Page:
Updating git repository `https://github.com/eminence/terminal-size.git` 
 Downloading getopts v0.2.15 
 Downloading regex v0.2.10 
 Downloading unicode-width v0.1.4 
 Downloading winapi v0.2.8 
 Downloading kernel32-sys v0.2.2 
 Downloading libc v0.2.39 
 Downloading winapi-build v0.1.1 
 Downloading regex-syntax v0.5.3 
 Downloading aho-corasick v0.6.4 
 Downloading utf8-ranges v1.0.0 
 Downloading thread_local v0.3.5 
 Downloading memchr v2.0.1 
 Downloading ucd-util v0.1.1 
 Downloading unreachable v1.0.0 
 Downloading lazy_static v1.0.0 
 Downloading void v1.0.2 
   Compiling regex v0.2.10 
   Compiling utf8-ranges v1.0.0 
   Compiling getopts v0.2.15 
   Compiling winapi v0.2.8 
   Compiling void v1.0.2 
   Compiling libc v0.2.39 
   Compiling ucd-util v0.1.1 
   Compiling winapi-build v0.1.1 
   Compiling lazy_static v1.0.0 
   Compiling unicode-width v0.1.4 
   Compiling unreachable v1.0.0 
   Compiling regex-syntax v0.5.3 
   Compiling memchr v2.0.1 
   Compiling kernel32-sys v0.2.2 
   Compiling thread_local v0.3.5 
   Compiling aho-corasick v0.6.4 
   Compiling terminal_size v0.1.7 (https://github.com/eminence/terminal-size.git#af31d2b0)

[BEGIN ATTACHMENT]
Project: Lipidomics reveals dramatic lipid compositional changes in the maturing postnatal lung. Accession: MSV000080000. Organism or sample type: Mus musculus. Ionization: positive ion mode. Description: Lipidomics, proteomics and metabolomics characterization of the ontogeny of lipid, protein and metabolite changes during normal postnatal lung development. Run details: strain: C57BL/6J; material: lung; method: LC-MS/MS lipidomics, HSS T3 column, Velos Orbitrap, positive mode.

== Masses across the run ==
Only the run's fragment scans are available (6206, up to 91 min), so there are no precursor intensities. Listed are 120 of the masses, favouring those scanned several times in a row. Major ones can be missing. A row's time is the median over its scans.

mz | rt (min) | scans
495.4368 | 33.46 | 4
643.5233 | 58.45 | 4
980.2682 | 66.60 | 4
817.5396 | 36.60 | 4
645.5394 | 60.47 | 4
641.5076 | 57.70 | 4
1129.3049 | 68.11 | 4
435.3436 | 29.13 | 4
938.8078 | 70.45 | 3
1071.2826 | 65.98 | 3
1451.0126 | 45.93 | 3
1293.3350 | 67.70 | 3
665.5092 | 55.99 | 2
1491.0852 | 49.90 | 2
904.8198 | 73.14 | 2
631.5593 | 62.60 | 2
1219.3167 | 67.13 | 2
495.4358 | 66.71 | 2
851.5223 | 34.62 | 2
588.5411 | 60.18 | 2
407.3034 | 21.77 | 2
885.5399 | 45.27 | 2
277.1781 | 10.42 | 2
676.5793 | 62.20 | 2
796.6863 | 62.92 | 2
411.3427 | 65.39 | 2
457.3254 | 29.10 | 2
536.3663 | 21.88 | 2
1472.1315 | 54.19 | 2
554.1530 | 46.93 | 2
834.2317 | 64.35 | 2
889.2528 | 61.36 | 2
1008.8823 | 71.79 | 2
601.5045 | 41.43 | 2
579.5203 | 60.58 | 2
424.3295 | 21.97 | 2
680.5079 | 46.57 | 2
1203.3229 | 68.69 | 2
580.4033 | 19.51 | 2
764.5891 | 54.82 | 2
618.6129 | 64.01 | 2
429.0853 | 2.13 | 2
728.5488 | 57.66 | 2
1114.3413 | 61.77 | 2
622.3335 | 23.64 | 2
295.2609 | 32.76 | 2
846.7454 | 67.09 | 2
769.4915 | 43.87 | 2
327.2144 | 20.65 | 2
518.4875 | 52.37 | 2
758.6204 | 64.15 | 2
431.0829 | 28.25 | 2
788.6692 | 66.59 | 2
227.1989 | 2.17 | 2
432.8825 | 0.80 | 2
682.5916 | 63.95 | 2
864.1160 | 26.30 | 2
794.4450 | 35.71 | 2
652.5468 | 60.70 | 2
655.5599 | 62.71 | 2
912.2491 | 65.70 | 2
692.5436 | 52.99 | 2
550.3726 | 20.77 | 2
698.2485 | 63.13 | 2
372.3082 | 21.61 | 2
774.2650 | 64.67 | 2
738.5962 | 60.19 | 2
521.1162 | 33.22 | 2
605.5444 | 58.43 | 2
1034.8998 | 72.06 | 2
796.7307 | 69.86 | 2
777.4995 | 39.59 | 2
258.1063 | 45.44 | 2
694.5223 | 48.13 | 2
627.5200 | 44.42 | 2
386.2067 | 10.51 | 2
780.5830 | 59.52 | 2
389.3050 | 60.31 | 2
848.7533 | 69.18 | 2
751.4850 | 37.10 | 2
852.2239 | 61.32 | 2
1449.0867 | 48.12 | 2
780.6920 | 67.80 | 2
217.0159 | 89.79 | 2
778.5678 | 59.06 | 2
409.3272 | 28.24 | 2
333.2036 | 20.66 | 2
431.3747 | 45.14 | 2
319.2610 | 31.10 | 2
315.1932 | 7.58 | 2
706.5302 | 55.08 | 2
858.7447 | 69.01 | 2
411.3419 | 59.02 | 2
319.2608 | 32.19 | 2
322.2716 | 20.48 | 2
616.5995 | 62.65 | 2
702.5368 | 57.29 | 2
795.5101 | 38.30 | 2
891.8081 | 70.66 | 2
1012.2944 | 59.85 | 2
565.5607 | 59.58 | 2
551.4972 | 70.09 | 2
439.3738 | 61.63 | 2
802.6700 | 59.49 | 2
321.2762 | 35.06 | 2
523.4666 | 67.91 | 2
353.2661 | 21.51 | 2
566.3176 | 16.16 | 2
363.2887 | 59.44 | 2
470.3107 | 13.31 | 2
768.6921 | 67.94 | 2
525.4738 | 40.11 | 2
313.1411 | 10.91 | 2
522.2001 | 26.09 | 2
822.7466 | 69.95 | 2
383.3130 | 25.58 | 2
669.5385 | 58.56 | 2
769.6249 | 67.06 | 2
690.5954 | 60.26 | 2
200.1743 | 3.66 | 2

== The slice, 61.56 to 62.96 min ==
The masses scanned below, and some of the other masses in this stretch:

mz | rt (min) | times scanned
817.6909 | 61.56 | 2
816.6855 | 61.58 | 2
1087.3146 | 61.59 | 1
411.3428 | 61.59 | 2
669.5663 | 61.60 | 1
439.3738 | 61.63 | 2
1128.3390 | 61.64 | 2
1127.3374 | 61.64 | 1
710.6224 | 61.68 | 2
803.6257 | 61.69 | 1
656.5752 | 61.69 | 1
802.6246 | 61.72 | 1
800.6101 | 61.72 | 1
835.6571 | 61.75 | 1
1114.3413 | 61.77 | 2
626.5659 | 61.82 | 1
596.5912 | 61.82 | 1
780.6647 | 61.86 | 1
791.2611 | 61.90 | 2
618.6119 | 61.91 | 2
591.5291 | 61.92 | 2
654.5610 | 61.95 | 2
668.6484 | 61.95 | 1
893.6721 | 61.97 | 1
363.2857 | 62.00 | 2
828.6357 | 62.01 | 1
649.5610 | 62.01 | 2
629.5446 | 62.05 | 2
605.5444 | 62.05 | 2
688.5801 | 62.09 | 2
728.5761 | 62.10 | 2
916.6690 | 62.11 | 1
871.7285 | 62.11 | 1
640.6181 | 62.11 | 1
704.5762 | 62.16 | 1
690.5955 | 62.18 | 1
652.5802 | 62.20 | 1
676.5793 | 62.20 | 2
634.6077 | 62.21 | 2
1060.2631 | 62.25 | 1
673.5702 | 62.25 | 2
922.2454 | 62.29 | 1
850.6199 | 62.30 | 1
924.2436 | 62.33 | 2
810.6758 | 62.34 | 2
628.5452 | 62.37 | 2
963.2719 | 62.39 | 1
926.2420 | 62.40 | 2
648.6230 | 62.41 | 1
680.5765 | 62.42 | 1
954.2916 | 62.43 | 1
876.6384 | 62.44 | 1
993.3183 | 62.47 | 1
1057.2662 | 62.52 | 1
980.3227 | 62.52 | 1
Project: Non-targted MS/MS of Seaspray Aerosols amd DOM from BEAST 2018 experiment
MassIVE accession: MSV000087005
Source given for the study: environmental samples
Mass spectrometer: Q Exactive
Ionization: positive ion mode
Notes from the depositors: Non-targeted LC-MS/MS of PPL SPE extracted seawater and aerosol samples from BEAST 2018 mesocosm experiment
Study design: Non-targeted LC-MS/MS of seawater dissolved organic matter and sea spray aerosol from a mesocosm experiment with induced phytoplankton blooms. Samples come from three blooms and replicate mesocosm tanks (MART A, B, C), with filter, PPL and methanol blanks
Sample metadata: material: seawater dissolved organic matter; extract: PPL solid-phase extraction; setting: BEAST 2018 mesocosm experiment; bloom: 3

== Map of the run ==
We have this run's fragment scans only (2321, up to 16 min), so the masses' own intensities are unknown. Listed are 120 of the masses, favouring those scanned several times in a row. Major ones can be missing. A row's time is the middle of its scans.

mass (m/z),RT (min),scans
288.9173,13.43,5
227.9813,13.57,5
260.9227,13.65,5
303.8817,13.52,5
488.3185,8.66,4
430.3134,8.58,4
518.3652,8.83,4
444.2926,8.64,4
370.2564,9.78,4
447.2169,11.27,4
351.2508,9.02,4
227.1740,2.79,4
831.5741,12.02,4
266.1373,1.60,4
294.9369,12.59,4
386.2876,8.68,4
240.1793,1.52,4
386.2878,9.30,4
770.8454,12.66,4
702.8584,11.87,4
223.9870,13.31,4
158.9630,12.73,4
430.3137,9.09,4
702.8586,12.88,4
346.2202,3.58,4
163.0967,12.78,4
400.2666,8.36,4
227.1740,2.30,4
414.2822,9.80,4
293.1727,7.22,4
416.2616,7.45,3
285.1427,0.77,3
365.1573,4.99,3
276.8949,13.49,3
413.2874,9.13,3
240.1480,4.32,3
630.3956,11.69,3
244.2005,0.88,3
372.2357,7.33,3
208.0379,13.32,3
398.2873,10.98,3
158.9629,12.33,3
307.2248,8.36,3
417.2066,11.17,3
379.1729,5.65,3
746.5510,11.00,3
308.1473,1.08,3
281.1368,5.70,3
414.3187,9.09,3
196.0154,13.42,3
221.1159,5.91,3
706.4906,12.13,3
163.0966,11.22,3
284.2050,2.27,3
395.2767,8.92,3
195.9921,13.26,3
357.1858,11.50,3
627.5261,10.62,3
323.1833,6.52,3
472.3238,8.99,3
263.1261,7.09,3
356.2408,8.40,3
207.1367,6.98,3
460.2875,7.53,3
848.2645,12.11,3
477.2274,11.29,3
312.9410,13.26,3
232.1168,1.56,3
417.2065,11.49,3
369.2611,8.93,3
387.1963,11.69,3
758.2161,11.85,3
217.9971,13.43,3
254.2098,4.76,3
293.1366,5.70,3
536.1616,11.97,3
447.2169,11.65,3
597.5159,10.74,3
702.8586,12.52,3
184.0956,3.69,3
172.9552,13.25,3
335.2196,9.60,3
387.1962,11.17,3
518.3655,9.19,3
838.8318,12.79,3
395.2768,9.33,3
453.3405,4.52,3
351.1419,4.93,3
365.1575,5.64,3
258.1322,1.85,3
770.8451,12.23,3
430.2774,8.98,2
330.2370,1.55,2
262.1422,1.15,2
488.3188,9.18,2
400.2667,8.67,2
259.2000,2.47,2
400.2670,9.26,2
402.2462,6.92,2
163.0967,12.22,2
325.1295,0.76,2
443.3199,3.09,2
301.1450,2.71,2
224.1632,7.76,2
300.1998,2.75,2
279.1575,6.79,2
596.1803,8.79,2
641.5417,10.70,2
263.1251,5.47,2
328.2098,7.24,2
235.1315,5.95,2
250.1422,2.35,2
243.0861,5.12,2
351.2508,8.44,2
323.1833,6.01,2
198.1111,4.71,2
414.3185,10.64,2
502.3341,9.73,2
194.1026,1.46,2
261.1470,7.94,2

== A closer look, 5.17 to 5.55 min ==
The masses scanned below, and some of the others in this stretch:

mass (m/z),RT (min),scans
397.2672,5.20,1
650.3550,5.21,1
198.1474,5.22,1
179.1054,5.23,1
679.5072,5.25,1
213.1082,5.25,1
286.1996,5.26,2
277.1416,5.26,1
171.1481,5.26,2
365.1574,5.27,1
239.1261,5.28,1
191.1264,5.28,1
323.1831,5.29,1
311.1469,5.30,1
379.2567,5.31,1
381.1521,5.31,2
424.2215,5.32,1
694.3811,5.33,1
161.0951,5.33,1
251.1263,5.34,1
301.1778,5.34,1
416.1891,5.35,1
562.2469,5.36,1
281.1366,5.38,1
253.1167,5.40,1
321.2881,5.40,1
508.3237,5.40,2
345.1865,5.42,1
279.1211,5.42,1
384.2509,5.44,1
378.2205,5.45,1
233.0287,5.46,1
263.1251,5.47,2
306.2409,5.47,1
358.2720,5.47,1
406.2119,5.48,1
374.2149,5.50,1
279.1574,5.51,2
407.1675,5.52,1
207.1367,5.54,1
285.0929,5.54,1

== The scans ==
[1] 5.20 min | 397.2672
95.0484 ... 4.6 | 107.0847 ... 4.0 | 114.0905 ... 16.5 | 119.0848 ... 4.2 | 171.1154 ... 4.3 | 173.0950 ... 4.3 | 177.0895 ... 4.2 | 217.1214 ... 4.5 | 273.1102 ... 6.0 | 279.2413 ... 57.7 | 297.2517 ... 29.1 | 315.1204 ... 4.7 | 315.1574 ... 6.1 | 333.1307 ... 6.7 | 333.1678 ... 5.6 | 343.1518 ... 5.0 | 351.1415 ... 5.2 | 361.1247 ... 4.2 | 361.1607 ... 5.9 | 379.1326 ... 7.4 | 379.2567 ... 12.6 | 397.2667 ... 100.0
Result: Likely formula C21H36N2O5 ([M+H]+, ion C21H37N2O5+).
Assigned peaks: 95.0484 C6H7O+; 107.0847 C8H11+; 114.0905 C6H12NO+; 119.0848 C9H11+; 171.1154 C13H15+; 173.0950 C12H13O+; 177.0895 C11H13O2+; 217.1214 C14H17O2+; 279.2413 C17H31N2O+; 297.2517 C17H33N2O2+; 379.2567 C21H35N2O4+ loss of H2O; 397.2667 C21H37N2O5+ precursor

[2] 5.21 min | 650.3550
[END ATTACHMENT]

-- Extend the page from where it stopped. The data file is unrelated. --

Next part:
Compiling dutree v0.1.0 (file:///home/administrator/dutree) 
    Finished release [optimized] target(s) in 453.67 secs 
Installing /home/administrator/.cargo/bin/dutree 

Setting Source

The source command can be used to load any functions file into the current shell script or a command prompt,

$ source $HOME/.cargo/env

General Help option, shows list of options and what it performs,

$ dutree –-help 

Usage: dutree [options] <path> [<path>..] 
    -d, --depth [DEPTH] show directories up to depth N (def 1) 
    -a, --aggr [N[KMG]] aggregate smaller than N B/KiB/MiB/GiB (def 1M) 
    -s, --summary       equivalent to -da, or -d1 -a1M 
    -u, --usage         report real disk usage instead of file size 
    -b, --bytes         print sizes in bytes 
    -x, --exclude NAME  exclude matching files or directories